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For Book: Man in Shark With Bullet in Head
Old 05-19-2019, 05:42 PM   #1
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For Book: Man in Shark With Bullet in Head

I'm plotting out the sequel to Conclusive Evidence. I didn't want to write another legal thriller, but CE is selling pretty well.

I'm wondering whether this is feasible.

Fisherman catch a great white shark. When they pull it up with a crane at the dock to weigh it, it regurgitates a human leg (this part has happened in real life).

The police open the stomach and find more body parts. A man's head is in there, and the skull has a bullet hole in it. The bullet is found inside the skull, and it is matched to the gun from which it was fired.

Any problems with that?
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Old 05-19-2019, 06:37 PM   #2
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I can think of several:

1. How'd the police find the gun? They'd probably have to know who the victim is, and then develop a suspect, and then find the weapon. Lots of time for the murderer to get rid of the weapon. But then criminals are often dumb.

2. Human stomachs have acid in them that help digest food. I would think sharks do too. That acid may, if the timeframe is long enough, dissolve enough of the bullet to make matching impossible.

3. Great whites generally don't eat people.

4. Great whites generally don't eat dead things...I think.

5. Fishermen generally don't catch great whites...I think they're a protected species.

6. If someone is shot in the head, the bullet rarely remains in the skull...I think.

So highly implausible from my point of view, but hey, if the book is good I'll suspend disbelief.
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Old 05-19-2019, 07:57 PM   #3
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Quote:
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it regurgitates a human leg (this part has happened in real life).
A well known case in Sydney:

https://en.wikipedia.org/wiki/Shark_Arm_case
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Old 05-19-2019, 08:40 PM   #4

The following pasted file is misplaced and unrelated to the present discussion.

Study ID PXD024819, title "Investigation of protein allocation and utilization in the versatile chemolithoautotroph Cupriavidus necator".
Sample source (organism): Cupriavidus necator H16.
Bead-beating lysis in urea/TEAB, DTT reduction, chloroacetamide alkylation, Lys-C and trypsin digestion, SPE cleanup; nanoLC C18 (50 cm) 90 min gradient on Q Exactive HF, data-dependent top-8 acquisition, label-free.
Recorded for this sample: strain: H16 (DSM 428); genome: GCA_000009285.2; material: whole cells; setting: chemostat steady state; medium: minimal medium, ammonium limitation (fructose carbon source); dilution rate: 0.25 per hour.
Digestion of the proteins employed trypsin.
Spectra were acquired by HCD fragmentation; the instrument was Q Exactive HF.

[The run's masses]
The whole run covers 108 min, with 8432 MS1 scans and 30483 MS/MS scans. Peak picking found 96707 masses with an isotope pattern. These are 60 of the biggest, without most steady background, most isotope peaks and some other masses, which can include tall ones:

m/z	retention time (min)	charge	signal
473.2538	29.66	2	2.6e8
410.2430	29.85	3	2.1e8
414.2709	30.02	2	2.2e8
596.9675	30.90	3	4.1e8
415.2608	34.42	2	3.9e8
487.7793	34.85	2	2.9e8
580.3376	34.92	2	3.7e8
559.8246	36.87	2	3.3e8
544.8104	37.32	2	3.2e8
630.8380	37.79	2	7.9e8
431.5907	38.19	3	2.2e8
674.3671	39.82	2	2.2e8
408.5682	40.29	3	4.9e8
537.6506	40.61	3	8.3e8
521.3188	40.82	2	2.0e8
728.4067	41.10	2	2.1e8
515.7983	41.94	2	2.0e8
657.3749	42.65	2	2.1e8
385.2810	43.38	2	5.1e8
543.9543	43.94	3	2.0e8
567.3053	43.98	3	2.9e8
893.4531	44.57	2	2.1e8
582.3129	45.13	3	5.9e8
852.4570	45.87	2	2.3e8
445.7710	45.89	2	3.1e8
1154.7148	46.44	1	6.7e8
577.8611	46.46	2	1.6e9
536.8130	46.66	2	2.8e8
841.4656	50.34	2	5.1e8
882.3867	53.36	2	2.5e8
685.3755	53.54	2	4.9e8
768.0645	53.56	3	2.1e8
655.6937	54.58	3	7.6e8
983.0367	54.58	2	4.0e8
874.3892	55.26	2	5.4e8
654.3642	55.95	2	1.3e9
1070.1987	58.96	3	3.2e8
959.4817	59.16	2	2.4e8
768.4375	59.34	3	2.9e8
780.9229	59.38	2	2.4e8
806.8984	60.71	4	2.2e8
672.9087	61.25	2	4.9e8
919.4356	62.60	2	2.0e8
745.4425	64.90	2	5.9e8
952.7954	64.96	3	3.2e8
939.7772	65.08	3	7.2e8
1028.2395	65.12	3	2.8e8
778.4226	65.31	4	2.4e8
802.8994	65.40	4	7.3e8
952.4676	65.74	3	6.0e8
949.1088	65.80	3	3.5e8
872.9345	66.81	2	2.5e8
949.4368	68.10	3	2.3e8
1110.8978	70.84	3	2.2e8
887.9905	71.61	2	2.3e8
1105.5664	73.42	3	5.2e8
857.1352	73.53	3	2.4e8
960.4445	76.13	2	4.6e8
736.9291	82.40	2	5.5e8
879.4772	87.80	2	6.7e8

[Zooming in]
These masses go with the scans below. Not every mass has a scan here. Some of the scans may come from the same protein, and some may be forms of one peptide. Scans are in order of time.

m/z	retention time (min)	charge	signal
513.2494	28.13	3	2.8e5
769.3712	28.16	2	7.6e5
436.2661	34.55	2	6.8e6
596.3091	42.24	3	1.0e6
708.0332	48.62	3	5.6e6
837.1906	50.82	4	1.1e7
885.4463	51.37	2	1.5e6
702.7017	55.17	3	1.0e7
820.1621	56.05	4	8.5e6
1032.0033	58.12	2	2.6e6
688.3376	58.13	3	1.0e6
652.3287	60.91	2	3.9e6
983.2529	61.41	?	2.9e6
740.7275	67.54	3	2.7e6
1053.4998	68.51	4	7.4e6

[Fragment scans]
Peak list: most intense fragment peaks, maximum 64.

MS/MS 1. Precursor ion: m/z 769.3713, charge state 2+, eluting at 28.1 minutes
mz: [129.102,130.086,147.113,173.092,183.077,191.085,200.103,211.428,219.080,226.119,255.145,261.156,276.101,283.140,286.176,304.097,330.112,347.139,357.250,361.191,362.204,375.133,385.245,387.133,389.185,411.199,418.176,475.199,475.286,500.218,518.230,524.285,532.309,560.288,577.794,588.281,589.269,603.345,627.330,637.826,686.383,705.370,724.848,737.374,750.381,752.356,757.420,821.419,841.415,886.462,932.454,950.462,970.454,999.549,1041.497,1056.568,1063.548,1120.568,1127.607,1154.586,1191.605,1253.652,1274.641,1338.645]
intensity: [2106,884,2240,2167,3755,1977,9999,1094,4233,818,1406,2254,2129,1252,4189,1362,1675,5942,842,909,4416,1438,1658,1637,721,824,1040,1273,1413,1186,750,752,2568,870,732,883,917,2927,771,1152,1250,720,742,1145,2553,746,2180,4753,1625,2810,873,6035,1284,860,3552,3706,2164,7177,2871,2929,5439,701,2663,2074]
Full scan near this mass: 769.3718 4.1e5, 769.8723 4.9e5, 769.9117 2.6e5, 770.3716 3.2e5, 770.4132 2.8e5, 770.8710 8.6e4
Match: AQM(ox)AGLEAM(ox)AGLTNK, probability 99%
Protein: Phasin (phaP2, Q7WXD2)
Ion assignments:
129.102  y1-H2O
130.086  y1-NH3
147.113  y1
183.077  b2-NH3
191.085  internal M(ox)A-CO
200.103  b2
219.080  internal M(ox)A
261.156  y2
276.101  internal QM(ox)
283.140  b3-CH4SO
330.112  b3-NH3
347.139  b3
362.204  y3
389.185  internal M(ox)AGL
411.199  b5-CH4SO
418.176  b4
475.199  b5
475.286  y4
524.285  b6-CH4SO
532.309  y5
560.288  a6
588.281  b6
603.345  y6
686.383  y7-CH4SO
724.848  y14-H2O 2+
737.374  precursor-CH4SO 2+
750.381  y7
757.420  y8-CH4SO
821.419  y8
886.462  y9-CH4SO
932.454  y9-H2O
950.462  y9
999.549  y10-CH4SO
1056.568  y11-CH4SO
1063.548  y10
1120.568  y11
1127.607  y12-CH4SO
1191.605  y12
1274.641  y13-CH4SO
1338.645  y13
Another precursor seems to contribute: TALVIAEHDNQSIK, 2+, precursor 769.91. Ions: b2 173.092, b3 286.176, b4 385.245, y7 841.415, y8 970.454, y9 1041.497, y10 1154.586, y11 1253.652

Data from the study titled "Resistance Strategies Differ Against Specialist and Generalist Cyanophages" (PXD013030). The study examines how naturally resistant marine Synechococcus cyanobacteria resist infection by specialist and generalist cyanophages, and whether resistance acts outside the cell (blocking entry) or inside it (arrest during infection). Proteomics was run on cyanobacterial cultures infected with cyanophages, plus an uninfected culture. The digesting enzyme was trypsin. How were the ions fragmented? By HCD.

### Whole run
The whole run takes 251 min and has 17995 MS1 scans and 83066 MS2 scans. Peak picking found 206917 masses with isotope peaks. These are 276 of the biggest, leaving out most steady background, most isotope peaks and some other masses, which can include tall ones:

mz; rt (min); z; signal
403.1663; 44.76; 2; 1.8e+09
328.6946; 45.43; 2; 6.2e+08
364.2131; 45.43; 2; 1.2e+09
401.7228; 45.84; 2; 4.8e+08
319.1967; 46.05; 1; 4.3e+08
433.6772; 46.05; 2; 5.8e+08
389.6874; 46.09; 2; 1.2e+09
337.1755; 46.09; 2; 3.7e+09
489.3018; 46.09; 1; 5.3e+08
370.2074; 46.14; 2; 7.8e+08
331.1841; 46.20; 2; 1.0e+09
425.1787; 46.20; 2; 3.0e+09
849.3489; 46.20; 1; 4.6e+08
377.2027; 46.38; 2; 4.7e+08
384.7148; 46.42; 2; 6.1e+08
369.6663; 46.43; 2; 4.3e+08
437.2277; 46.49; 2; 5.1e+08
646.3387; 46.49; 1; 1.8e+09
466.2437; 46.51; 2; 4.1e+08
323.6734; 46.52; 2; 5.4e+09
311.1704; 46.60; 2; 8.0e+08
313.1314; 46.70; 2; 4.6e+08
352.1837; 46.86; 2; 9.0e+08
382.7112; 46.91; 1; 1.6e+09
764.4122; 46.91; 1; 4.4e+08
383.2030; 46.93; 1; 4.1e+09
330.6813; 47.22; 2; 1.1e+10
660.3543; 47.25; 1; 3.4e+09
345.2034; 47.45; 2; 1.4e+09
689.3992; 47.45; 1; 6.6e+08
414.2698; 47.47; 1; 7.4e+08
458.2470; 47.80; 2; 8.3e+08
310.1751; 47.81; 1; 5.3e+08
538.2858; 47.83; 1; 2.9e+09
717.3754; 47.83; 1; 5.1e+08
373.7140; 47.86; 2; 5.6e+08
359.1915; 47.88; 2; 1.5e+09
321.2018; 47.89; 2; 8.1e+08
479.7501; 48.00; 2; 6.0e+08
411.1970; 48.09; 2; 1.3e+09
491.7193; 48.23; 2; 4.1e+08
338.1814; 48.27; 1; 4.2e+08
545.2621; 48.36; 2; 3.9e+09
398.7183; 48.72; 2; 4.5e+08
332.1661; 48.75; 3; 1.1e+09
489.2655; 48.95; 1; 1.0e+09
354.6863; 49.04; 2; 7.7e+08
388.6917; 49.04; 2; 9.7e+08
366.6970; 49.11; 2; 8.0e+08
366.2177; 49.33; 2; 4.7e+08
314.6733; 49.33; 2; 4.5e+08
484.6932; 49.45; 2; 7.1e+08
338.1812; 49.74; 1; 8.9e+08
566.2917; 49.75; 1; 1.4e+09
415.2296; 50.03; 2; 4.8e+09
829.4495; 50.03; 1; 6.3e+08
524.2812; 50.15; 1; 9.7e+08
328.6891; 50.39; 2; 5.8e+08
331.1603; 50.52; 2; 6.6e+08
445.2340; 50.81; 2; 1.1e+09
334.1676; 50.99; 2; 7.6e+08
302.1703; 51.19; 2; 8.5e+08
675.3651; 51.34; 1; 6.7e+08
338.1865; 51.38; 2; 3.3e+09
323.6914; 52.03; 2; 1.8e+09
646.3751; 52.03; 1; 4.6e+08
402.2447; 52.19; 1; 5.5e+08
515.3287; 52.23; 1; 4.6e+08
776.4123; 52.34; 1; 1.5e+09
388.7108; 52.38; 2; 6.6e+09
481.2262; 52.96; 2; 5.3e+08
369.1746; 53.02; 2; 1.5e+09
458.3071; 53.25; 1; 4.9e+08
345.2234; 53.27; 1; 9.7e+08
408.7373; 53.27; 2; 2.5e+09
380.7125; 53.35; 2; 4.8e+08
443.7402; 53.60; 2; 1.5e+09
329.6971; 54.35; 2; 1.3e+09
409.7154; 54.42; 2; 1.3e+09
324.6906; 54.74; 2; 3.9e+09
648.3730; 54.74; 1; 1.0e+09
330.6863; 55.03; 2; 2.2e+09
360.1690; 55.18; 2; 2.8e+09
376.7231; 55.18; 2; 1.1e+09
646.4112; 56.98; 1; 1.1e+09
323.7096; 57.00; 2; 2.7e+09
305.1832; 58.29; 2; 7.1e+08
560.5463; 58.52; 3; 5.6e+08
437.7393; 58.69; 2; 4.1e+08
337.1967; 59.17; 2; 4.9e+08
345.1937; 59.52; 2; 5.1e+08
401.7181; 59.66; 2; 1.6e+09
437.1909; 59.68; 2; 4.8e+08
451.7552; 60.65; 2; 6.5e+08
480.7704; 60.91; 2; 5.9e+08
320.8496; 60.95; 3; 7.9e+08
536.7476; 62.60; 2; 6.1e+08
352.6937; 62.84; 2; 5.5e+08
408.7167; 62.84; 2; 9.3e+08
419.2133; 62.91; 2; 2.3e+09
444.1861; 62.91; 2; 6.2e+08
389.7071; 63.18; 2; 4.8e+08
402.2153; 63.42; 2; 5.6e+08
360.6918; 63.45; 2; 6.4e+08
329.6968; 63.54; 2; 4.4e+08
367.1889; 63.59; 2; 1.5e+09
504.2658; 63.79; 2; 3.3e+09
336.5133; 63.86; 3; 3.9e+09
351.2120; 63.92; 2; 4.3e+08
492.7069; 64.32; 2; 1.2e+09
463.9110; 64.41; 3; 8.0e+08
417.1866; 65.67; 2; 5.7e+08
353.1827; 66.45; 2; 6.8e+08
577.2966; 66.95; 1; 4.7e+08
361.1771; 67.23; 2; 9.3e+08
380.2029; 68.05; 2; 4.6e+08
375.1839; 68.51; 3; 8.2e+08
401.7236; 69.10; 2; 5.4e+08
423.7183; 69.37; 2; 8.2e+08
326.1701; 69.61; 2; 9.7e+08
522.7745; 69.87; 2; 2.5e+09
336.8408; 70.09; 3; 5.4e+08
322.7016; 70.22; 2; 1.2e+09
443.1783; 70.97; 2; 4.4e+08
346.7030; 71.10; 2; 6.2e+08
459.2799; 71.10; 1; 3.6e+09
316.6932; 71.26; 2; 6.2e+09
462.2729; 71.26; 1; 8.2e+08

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Many details on this case are stranger than fiction!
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Old 05-19-2019, 09:18 PM   #5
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Good points. I will have to deal with those.

The case I found involved a tiger shark. The grisly photos are here.

The police find the gun in an unrelated search. They have a reason to compare the ballistics toolmarks. It doesn't seem that a database exists (as for DNA or fingerprints).

Ah, yes. Turns out Great Whites are protected. Maybe I'll have the Coast Guard kill a GW that is suspected in an attack on a surfer, and, surprise, there's a different body in there. That's even more fun.

Bullets can end up in the brain, and sometimes no one knows how they got there!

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Old 05-19-2019, 09:56 PM   #6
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It sounds plausible to me if he was eaten soon/. Right after he got shot while still bleeding and moving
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Old 05-20-2019, 12:28 AM   #7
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It's fiction... it just has to be close.

BTW, I enjoyed Conclusive Evidence.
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Old 05-20-2019, 06:42 AM   #8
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If the soft tissue hasn't been dissolved yet, it could work. I know that soft tissue like muscle can kind of close up behind a bullet, so it looks like a bloody belly button. (I was an EMT.) The brain probably does the same, although muscle is contained by fascia...hm. It sounds feasible enough that, if buried in the brain, the bullet would survive much longer than the soft tissue.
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Old 05-20-2019, 06:56 AM   #9